Peter Bauer, executive director of Protect the Adirondacks, said he had also filed a request to see the report and hadn’t received it as of Sept. 21.
“That report is sitting on someone’s desk,” Bauer said. “It’s sitting on numerous computers as a PDF. It would be very easy for the DEC to release it. Research, independent analyses, that stuff is clearly available to the public under Freedom of Information laws, and it’s time for the DEC to stop stonewalling.”
The most recent results also come days after 38 individuals from state and national organizations wrote to the DEC urging action to protect wolves that are potentially living in New York State or dispersing here.
“What the DEC needs to do based upon this second confirmation is that they need to do more to educate people across New York that wolves are coming into the state, and the wolves that come into the state are entitled to the protections under the Endangered Species Act,” Bauer said.
Wildlife advocates have called for the DEC to revisit and restrict coyote hunting regulations, in addition to educating hunters about wolves and coyotes. There are no limits on how many coyotes hunters kill during the season that runs 24 hours per day from October 1 to March 26. Wolf advocates say hunters may be killing wolves that are misidentified as coyotes.
DEC says it provides information to hunters and trappers to distinguish between coyotes and wolves and will seek feedback from sportsmen’s groups when the animal is unusually large.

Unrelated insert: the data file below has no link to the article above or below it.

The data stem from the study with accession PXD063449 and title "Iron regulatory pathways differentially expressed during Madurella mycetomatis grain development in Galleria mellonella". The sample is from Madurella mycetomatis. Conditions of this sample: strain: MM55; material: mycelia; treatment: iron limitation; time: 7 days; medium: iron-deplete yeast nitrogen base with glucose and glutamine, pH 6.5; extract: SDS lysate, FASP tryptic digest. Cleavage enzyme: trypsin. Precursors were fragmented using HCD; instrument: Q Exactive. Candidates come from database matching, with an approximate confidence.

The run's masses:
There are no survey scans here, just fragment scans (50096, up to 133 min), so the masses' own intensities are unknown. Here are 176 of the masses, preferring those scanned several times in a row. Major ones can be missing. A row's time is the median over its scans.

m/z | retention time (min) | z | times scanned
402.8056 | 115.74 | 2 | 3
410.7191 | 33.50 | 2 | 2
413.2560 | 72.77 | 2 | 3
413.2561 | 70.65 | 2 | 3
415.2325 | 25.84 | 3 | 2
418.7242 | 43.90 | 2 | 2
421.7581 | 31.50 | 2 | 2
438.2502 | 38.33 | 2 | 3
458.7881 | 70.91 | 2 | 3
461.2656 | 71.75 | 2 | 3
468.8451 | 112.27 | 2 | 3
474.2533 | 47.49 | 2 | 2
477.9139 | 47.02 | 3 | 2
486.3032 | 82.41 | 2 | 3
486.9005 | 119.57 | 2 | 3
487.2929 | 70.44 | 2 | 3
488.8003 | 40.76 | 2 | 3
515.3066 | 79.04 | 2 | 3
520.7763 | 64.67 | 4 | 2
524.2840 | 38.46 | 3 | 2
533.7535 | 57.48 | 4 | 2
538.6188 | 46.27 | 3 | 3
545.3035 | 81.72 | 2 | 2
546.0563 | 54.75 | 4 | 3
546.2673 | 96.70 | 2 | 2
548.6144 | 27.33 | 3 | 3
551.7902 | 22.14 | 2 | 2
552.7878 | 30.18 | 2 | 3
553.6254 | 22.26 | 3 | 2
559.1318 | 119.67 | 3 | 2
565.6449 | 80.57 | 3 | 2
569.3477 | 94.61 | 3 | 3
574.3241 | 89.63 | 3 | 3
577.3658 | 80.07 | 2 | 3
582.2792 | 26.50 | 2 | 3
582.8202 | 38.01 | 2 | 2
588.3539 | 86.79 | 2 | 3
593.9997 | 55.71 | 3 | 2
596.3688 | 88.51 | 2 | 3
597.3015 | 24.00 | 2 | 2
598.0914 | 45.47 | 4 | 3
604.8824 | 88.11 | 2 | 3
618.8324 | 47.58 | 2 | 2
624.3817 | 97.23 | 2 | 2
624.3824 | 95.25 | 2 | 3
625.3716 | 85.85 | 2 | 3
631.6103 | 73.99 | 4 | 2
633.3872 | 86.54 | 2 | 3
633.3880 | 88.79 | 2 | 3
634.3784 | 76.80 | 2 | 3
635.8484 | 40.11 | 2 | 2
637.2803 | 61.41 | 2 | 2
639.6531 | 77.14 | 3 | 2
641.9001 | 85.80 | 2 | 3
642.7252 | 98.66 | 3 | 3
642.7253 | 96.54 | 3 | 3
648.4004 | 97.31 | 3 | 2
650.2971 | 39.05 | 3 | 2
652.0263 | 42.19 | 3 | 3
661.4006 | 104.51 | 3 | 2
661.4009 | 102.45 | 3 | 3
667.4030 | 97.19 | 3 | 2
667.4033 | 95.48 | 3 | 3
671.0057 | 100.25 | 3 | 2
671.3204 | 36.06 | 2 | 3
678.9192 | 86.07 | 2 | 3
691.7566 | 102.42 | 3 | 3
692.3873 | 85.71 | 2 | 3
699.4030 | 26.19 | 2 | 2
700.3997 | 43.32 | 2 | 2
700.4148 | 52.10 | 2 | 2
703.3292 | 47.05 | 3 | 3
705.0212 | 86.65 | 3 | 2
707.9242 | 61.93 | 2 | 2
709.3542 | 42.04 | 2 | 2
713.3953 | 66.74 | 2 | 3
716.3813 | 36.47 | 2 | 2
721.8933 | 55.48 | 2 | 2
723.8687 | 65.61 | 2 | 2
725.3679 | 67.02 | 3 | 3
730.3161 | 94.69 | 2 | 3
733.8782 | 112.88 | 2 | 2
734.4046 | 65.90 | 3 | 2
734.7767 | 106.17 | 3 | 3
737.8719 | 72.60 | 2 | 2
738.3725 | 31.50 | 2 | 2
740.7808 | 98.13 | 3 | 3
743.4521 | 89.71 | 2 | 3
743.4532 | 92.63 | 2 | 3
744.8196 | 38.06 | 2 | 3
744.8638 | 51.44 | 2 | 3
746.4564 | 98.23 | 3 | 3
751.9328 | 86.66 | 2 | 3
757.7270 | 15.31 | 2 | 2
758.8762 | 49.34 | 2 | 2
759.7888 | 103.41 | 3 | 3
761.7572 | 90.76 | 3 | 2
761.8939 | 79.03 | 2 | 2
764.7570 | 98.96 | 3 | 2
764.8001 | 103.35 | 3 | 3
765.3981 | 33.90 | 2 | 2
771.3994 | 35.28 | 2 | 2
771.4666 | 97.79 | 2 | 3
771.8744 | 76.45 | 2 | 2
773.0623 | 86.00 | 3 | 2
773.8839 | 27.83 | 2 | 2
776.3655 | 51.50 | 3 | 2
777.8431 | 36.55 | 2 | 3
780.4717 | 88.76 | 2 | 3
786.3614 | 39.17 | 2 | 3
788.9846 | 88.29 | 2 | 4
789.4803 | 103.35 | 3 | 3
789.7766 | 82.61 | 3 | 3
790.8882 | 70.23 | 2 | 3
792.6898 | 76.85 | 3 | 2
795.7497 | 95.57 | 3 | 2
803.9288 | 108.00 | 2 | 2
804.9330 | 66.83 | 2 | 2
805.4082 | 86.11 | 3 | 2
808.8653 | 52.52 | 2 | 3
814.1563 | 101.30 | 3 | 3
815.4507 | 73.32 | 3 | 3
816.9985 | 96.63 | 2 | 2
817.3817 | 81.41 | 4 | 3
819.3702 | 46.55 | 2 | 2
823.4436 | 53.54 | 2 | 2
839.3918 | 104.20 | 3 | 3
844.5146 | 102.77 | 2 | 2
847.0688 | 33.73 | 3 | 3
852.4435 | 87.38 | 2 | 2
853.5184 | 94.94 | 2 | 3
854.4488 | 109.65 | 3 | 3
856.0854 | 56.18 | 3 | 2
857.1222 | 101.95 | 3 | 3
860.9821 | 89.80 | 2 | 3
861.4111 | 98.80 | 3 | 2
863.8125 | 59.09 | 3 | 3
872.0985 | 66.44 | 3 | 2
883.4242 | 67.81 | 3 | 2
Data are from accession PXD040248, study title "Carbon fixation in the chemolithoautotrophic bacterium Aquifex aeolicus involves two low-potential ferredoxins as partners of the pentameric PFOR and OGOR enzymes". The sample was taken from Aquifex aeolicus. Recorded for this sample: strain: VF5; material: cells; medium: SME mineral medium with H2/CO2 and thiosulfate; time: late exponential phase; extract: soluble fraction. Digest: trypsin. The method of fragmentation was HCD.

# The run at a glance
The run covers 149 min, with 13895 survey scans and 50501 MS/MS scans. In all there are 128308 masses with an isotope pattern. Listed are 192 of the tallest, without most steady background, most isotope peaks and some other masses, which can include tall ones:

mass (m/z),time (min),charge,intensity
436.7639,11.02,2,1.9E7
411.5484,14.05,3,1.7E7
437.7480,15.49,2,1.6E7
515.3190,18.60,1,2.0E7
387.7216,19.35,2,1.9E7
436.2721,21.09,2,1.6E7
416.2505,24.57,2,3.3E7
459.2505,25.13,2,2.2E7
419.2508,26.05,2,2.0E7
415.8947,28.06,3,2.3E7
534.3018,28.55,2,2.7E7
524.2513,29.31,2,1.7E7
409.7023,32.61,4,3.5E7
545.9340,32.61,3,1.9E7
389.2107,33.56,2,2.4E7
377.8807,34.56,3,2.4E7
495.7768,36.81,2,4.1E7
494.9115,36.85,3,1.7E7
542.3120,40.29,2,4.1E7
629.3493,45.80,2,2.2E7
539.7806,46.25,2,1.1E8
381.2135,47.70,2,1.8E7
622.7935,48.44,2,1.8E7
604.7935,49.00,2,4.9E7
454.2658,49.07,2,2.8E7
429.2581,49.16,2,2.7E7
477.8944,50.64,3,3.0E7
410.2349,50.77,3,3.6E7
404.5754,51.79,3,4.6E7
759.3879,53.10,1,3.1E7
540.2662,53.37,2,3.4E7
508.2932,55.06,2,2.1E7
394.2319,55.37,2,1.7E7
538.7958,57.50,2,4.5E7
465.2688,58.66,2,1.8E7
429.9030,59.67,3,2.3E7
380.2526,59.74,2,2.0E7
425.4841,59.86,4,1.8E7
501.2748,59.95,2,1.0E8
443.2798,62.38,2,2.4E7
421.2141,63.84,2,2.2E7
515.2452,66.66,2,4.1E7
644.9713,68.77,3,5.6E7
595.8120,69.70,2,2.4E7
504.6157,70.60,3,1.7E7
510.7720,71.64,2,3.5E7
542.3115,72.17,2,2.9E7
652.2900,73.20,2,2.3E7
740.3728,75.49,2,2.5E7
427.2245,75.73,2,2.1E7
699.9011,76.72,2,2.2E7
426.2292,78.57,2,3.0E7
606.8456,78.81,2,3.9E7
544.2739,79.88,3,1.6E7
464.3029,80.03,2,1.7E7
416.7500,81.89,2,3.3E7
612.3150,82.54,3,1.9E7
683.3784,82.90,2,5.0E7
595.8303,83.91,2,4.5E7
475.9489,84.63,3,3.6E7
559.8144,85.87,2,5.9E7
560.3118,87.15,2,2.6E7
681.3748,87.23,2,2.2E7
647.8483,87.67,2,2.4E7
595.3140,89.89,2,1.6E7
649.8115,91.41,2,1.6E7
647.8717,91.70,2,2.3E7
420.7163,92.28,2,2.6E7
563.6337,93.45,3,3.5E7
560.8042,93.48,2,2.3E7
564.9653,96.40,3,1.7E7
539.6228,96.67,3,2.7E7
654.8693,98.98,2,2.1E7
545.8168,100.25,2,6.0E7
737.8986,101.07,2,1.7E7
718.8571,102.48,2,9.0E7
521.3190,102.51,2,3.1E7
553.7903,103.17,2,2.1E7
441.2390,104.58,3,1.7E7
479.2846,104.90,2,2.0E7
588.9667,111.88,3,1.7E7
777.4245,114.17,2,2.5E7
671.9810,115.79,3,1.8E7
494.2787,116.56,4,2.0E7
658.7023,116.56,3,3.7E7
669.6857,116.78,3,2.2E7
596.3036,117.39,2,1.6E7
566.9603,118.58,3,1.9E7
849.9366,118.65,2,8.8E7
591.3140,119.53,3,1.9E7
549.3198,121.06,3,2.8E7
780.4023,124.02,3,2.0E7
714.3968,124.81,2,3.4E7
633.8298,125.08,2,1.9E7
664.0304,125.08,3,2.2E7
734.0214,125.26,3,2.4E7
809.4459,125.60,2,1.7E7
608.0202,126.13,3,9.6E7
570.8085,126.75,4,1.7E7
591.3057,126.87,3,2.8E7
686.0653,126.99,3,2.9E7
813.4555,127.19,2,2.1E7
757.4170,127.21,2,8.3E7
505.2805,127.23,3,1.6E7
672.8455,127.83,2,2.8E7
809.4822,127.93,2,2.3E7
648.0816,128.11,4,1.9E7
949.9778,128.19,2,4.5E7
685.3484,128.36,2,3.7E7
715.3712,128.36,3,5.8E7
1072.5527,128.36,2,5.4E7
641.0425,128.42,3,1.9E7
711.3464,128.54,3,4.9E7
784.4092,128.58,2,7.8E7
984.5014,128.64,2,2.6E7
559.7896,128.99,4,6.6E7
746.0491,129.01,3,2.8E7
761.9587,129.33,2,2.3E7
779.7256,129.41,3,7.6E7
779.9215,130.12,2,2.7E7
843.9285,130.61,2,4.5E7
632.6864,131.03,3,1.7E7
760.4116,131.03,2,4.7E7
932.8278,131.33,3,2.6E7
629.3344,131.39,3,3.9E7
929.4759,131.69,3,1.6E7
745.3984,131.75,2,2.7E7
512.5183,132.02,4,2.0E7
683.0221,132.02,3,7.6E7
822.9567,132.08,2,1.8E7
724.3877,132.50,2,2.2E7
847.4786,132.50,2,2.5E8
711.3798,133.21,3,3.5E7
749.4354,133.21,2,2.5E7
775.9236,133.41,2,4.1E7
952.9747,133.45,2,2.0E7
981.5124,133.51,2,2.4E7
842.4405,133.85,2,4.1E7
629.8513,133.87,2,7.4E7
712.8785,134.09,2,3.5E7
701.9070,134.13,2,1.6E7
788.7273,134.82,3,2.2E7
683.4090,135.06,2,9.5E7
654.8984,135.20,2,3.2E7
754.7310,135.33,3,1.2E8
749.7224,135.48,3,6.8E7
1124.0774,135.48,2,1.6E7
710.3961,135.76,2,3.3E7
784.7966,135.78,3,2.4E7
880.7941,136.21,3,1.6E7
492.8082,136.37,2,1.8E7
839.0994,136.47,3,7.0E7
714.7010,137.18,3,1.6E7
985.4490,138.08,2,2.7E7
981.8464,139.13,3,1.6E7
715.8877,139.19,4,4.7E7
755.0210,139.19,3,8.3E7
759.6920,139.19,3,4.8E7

Wolves disappeared from New York State around 1900 due to habitat loss and because they were targeted by hunters and bounties. At least other two dead wolves have been found here over the years, including one in the southern Adirondacks in 2001 and one in Sterling in 2005. Both were shot and killed.
They are protected as statewide and federally endangered species in New York based on their historic presence. People are not allowed to kill them without a permit. DEC has said they don’t anticipate pursuing charges against the Central New York hunter, who has remained anonymous. Wolves are also protected by federal policies.
A species assessment conducted by the DEC has determined the Adirondack Park has 6,000 square miles of suitable habitat for the wolf.
DEC points to the established eastern coyote population to support its view that wolf families are not in New York, saying that wolves arriving here would likely breed with the coyotes. Eastern coyotes are already known to have a genetic makeup of wolf, coyotes and dog.
The independent tissue samples were submitted to Princeton by Joe Butera, who heads the nonprofit Northeastern Ecological Recovery Society, on behalf of several organizations that have banded together over this cause and have advocated for the return of wolves.
“Apex predator populations are crucial to healthy ecosystems,” states their recent letter to DEC. ” The absence of highly interactive species that are key to maintaining habitat and other natural functions, such as wolves and cougars, has left a functional void in our ecosystems that has degraded overall environmental quality.”
(Editor’s note: This story was updated at 10:15 a.m. September 22 with new information from DEC.)